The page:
Who do we singapore? AFCC 2016


Hey ya!

I’m back after a week in Singapore, so much to take in from the Asian Festival of Children’s Content. It’s an unique festival, combining not just writers and illustrators, but also people from TV, web/apps and game creators, as well as editors, publishers and lecturers too. Just like Singapore itself, this mix just works and I realised that the book industry in Asia is booming, and I want to be a part of it haha.

So here are a couple of things that I learnt while I was sitting in the sessions over the five days

Make the most of festivals! While deals can get inked at these events, it’s really a stepping stone towards that deal if you meet the right people. Yes, networking sounds a little callous sometimes but it’s just about putting yourself out there. I got to meet some awesome creators and perhaps our paths will meet soon. I mean, I only found out the AFCC through someone I met at Bookaroo in India back in 2014 hehehe.

Awards are a big deal here: I mean, I always saw awards as bonus recognition but it’s something that really push out here. If your book hasn’t won an award in something then it’s not worth looking at from a public’s point of view. If you keep getting rejected with awards, then make one yourself, help out the industry by making people aware of those distinct voices out there.

We need diverse books: Not just culturally diverse books, but books with all kinds of different families and backgrounds. Singapore may not be as open as Australia in one sense, but slowly boundaries are being pushed and more kinds of different books are being accepted.

But kids aren’t being themselves in their stories…Maya Thiagarajan spoke about how Asian kids are writing about characters who are white and in western countries. Why? Because they think their life is boring? I don’t know if the same thing is happening here in Australia, but I’m going to pay close attention in workshops from here on in. The consequences is that they value their own cultural stories less and then we won’t see those diverse books out there. It goes hand in hand with my second writing tip, write about your life!

Reading for pleasure is beginning to be accepted: It’s a given in Australia right? Well kinda, because while Singapore boasts high academic success, reading for examination squeezes the fun out of reading (and writing too). I checked out those examination textbooks for creative writing and they make me weep. But it’s beginning to turn around, with academics and studies all pointing to reading for pleasure as being beneficial for your intelligence. Ha! Take that maths haha. Just kidding Maths, you know I love you

It’s all about values…while in Australia, we tell writers not to hammer down the morals in a story, it’s explicit in Singaporean books, to the point that they have labels or stickers saying what the morals/lessons will be. I know it happens in some books here, or in teacher notes but not to this extent. I guess we write the book first and the themes will come out of that, no matter what they’ll be.

I hope to be back in Singapore someday soon, I know it’s humid and all but it’s a wonderful place. I have a long list of books with Asian lead characters in them, and that’s the greatest souvenir I got hehe.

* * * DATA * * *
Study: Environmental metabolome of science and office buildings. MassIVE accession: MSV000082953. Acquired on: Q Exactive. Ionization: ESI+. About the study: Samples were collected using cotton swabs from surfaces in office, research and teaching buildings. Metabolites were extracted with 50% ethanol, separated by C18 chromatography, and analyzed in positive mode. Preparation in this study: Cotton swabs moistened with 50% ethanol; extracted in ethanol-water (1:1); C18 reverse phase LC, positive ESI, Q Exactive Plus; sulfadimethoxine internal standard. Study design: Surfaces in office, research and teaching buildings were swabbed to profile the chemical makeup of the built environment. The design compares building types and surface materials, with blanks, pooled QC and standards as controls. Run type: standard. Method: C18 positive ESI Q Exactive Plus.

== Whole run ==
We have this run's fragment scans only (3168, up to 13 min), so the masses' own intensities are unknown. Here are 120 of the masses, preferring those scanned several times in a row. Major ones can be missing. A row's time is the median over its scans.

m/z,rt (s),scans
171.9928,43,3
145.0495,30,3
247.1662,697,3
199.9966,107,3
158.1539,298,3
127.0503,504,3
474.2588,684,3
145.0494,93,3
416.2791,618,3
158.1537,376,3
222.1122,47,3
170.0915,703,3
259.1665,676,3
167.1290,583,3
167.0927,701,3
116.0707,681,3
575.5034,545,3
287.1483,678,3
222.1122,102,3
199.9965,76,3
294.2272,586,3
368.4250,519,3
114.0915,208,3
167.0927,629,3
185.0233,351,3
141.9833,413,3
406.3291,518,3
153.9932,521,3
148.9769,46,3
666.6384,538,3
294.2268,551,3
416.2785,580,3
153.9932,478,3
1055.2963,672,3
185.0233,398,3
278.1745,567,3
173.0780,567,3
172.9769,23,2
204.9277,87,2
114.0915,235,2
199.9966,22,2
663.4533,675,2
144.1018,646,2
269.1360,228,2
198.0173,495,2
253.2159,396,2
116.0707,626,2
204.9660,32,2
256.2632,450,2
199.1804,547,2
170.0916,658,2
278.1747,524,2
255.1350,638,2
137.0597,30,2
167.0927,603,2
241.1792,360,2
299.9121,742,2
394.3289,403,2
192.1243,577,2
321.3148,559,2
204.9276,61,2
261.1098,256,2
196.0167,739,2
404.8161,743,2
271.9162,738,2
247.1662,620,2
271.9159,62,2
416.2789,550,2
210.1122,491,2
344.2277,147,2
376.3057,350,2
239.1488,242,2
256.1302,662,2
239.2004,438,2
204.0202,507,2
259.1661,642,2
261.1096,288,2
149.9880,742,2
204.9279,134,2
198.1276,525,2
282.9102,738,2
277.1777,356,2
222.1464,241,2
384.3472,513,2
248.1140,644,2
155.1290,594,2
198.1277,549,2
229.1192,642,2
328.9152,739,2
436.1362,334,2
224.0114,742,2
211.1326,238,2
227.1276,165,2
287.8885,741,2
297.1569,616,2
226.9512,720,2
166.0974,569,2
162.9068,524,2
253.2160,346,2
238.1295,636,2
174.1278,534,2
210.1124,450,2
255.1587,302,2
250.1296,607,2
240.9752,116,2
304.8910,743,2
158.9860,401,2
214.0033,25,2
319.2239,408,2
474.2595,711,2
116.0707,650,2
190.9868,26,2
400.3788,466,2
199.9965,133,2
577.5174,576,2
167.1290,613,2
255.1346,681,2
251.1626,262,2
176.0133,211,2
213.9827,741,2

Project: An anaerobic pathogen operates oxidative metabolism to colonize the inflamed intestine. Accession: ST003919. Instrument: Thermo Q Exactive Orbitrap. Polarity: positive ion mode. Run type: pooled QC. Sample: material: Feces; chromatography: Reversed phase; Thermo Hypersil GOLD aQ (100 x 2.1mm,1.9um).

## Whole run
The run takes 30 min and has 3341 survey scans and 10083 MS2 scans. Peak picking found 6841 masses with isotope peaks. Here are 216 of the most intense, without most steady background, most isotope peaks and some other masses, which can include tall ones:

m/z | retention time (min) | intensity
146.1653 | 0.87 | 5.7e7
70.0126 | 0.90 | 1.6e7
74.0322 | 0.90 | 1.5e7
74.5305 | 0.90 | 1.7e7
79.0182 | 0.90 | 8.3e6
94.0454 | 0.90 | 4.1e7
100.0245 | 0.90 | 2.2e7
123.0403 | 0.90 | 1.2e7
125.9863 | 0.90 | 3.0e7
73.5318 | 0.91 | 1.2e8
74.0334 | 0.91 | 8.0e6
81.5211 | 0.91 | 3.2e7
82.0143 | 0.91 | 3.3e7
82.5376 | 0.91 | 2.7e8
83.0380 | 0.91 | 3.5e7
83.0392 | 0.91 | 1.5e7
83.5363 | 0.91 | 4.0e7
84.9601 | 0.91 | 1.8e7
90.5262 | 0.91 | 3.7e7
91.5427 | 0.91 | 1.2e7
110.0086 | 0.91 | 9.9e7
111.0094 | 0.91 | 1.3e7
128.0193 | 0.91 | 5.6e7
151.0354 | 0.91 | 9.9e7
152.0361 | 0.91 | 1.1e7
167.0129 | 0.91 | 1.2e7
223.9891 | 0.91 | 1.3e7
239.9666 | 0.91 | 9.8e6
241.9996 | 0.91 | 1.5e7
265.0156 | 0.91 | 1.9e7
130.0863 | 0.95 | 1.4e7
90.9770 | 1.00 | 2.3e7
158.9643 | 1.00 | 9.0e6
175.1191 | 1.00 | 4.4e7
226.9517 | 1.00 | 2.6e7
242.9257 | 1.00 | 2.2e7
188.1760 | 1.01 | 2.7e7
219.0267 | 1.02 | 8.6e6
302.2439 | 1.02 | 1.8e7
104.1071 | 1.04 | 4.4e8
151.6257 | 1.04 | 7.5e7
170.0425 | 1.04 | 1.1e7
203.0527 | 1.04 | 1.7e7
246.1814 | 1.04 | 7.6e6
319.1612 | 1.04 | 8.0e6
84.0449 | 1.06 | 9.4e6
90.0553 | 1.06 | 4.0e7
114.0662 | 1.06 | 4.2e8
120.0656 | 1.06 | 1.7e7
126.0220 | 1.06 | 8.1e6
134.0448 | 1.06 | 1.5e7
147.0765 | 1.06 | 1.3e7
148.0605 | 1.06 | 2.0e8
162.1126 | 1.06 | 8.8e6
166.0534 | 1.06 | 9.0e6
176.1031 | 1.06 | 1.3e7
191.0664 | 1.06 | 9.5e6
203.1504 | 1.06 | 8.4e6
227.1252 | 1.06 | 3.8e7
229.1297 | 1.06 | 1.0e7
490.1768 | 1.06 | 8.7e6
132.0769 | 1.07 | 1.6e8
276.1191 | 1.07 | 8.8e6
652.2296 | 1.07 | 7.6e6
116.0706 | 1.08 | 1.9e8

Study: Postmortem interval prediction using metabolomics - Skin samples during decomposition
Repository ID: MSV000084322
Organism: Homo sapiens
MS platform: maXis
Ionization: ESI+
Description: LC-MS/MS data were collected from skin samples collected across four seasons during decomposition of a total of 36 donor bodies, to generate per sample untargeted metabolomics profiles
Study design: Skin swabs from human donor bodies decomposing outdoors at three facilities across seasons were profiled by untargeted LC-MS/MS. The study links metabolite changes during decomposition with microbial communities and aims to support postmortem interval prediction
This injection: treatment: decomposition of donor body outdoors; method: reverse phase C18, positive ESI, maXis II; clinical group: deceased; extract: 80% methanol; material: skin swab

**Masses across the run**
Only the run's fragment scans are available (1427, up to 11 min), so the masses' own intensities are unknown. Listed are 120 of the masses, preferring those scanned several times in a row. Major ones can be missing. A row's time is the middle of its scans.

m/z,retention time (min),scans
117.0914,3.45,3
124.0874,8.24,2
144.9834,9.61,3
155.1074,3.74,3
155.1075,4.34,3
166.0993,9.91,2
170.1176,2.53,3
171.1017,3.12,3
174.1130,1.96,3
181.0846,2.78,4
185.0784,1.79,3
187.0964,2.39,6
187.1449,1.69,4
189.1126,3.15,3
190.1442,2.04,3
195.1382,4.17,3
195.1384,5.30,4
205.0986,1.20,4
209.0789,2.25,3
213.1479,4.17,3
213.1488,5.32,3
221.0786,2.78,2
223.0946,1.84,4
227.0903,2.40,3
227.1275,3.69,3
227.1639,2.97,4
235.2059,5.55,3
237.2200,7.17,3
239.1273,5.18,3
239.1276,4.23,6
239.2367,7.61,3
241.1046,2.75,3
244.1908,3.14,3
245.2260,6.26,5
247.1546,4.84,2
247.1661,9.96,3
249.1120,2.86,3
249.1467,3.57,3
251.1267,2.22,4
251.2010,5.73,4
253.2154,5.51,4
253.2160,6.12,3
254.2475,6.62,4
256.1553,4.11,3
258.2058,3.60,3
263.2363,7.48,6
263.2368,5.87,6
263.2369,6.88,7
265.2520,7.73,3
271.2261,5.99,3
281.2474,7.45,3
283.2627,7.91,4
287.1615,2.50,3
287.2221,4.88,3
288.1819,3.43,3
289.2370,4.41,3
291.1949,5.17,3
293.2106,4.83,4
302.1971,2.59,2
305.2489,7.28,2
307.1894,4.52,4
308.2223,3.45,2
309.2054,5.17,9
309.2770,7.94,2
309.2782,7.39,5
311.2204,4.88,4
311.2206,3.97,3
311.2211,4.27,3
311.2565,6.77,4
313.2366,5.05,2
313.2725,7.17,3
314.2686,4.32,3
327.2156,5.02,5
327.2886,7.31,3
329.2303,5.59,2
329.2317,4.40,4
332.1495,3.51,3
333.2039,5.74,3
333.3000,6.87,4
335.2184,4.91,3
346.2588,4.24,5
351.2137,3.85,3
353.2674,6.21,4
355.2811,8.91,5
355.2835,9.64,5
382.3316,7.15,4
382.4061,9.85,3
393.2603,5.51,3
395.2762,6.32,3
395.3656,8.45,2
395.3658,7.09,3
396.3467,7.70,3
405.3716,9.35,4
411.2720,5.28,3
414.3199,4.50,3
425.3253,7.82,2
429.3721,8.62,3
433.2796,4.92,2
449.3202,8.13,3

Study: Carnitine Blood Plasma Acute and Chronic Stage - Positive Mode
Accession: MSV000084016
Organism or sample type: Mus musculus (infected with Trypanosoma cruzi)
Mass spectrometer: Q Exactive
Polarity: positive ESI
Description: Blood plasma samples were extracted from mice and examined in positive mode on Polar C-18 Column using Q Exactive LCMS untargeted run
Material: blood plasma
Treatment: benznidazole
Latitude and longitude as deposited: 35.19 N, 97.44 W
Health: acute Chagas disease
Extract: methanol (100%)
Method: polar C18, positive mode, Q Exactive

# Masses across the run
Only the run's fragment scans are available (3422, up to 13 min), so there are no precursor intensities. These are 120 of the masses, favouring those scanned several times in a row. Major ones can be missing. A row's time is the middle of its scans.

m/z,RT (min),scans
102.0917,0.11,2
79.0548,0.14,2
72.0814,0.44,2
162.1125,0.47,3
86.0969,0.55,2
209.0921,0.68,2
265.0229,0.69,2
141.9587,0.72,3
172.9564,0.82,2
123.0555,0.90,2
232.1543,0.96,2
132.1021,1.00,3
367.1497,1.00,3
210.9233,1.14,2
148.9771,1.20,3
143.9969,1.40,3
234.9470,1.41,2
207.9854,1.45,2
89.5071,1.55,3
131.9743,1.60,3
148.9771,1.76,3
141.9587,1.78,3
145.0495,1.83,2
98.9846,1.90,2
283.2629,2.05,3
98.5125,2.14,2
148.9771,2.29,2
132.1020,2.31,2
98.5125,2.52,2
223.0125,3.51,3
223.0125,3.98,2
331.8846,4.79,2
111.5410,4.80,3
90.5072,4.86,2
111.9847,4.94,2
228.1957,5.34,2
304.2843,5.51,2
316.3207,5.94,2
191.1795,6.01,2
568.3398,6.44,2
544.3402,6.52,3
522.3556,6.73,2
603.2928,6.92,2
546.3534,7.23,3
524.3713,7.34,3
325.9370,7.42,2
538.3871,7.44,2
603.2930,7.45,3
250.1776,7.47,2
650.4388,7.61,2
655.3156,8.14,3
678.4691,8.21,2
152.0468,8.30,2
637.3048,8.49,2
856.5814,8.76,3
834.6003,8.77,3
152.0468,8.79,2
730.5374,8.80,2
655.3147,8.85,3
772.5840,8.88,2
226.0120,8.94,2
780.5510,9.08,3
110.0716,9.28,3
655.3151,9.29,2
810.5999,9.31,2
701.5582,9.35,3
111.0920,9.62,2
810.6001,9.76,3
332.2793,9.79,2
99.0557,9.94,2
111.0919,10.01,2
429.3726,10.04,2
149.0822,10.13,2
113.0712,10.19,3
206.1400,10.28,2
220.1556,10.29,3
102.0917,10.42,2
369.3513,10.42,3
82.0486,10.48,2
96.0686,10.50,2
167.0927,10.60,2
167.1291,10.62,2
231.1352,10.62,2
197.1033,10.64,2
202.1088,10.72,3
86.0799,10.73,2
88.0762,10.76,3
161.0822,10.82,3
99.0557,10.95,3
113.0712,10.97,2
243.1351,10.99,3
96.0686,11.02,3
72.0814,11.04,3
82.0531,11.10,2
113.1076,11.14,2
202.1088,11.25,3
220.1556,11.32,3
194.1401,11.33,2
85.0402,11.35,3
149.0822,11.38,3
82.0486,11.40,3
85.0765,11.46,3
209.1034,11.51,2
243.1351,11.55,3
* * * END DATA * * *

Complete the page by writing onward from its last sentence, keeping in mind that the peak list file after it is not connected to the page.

Explain yourself


Yo cHEwY gum gums

I flew down to Melbourne last Friday for a Kids Bookshop PD day for english teachers and librarians. A great mix of authors and speakers about choosing the right novel for kids to study. Easy answer: My book haha

Allison Agnello, previous head of curriculum for Keysborough SC spoke about the dilemma of balancing teachers’ wants with students’ feedback on what novels to study in class. One point stood out for me. She said that the refugee kids there didn’t want to read too many of their own experiences in the novels they read. They wouldn’t mind reading about different experiences to their own, sometimes they want to be in another world, time, space or time.

Thinking back to last week’s Parramatta Studio Stories session with Peter Polites, he spoke about how the publishing industry is boxing ethnic writers into writing memoirs. As if they can’t write about anything else except their life story. I wonder why. I wonder if we’ll either to get to the point where we’re reading stories about characters that just happen to be Asian, Middle-eastern, African…or any other ethnicity, and not having to keep explaining where they’ve come from. They want to look forward, carving their own stories. I think that would be pretty sweet.

But it’s not that easy. I mean, all my stories are contemporary but there’s still a little backstory about where the characters’ parents come from. And we should acknowledge our past in order to discover our future. It’s funny, I’m here right now in Singapore for the Asian Festival of Children’s Content, and diversity popped it’s head up too. I’ll save that discussion for another blog post heaheahea




Do I believe in inspiration?


Hey hey cHEwY gum gums

I went to Parramatta Artist Studios for their bi-monthly series, Studio stories. I wanted to see my beloved writing pal, Alice Pung, who gave me my first big break back in 2008. Funny enough, this was another Sydney Writers Festival event. We first met at the launch of Growing Up Asian in Australia down at Welsh Bay during the Sydney Writers Festival haha. Yes, I literally have a bookish crush on her.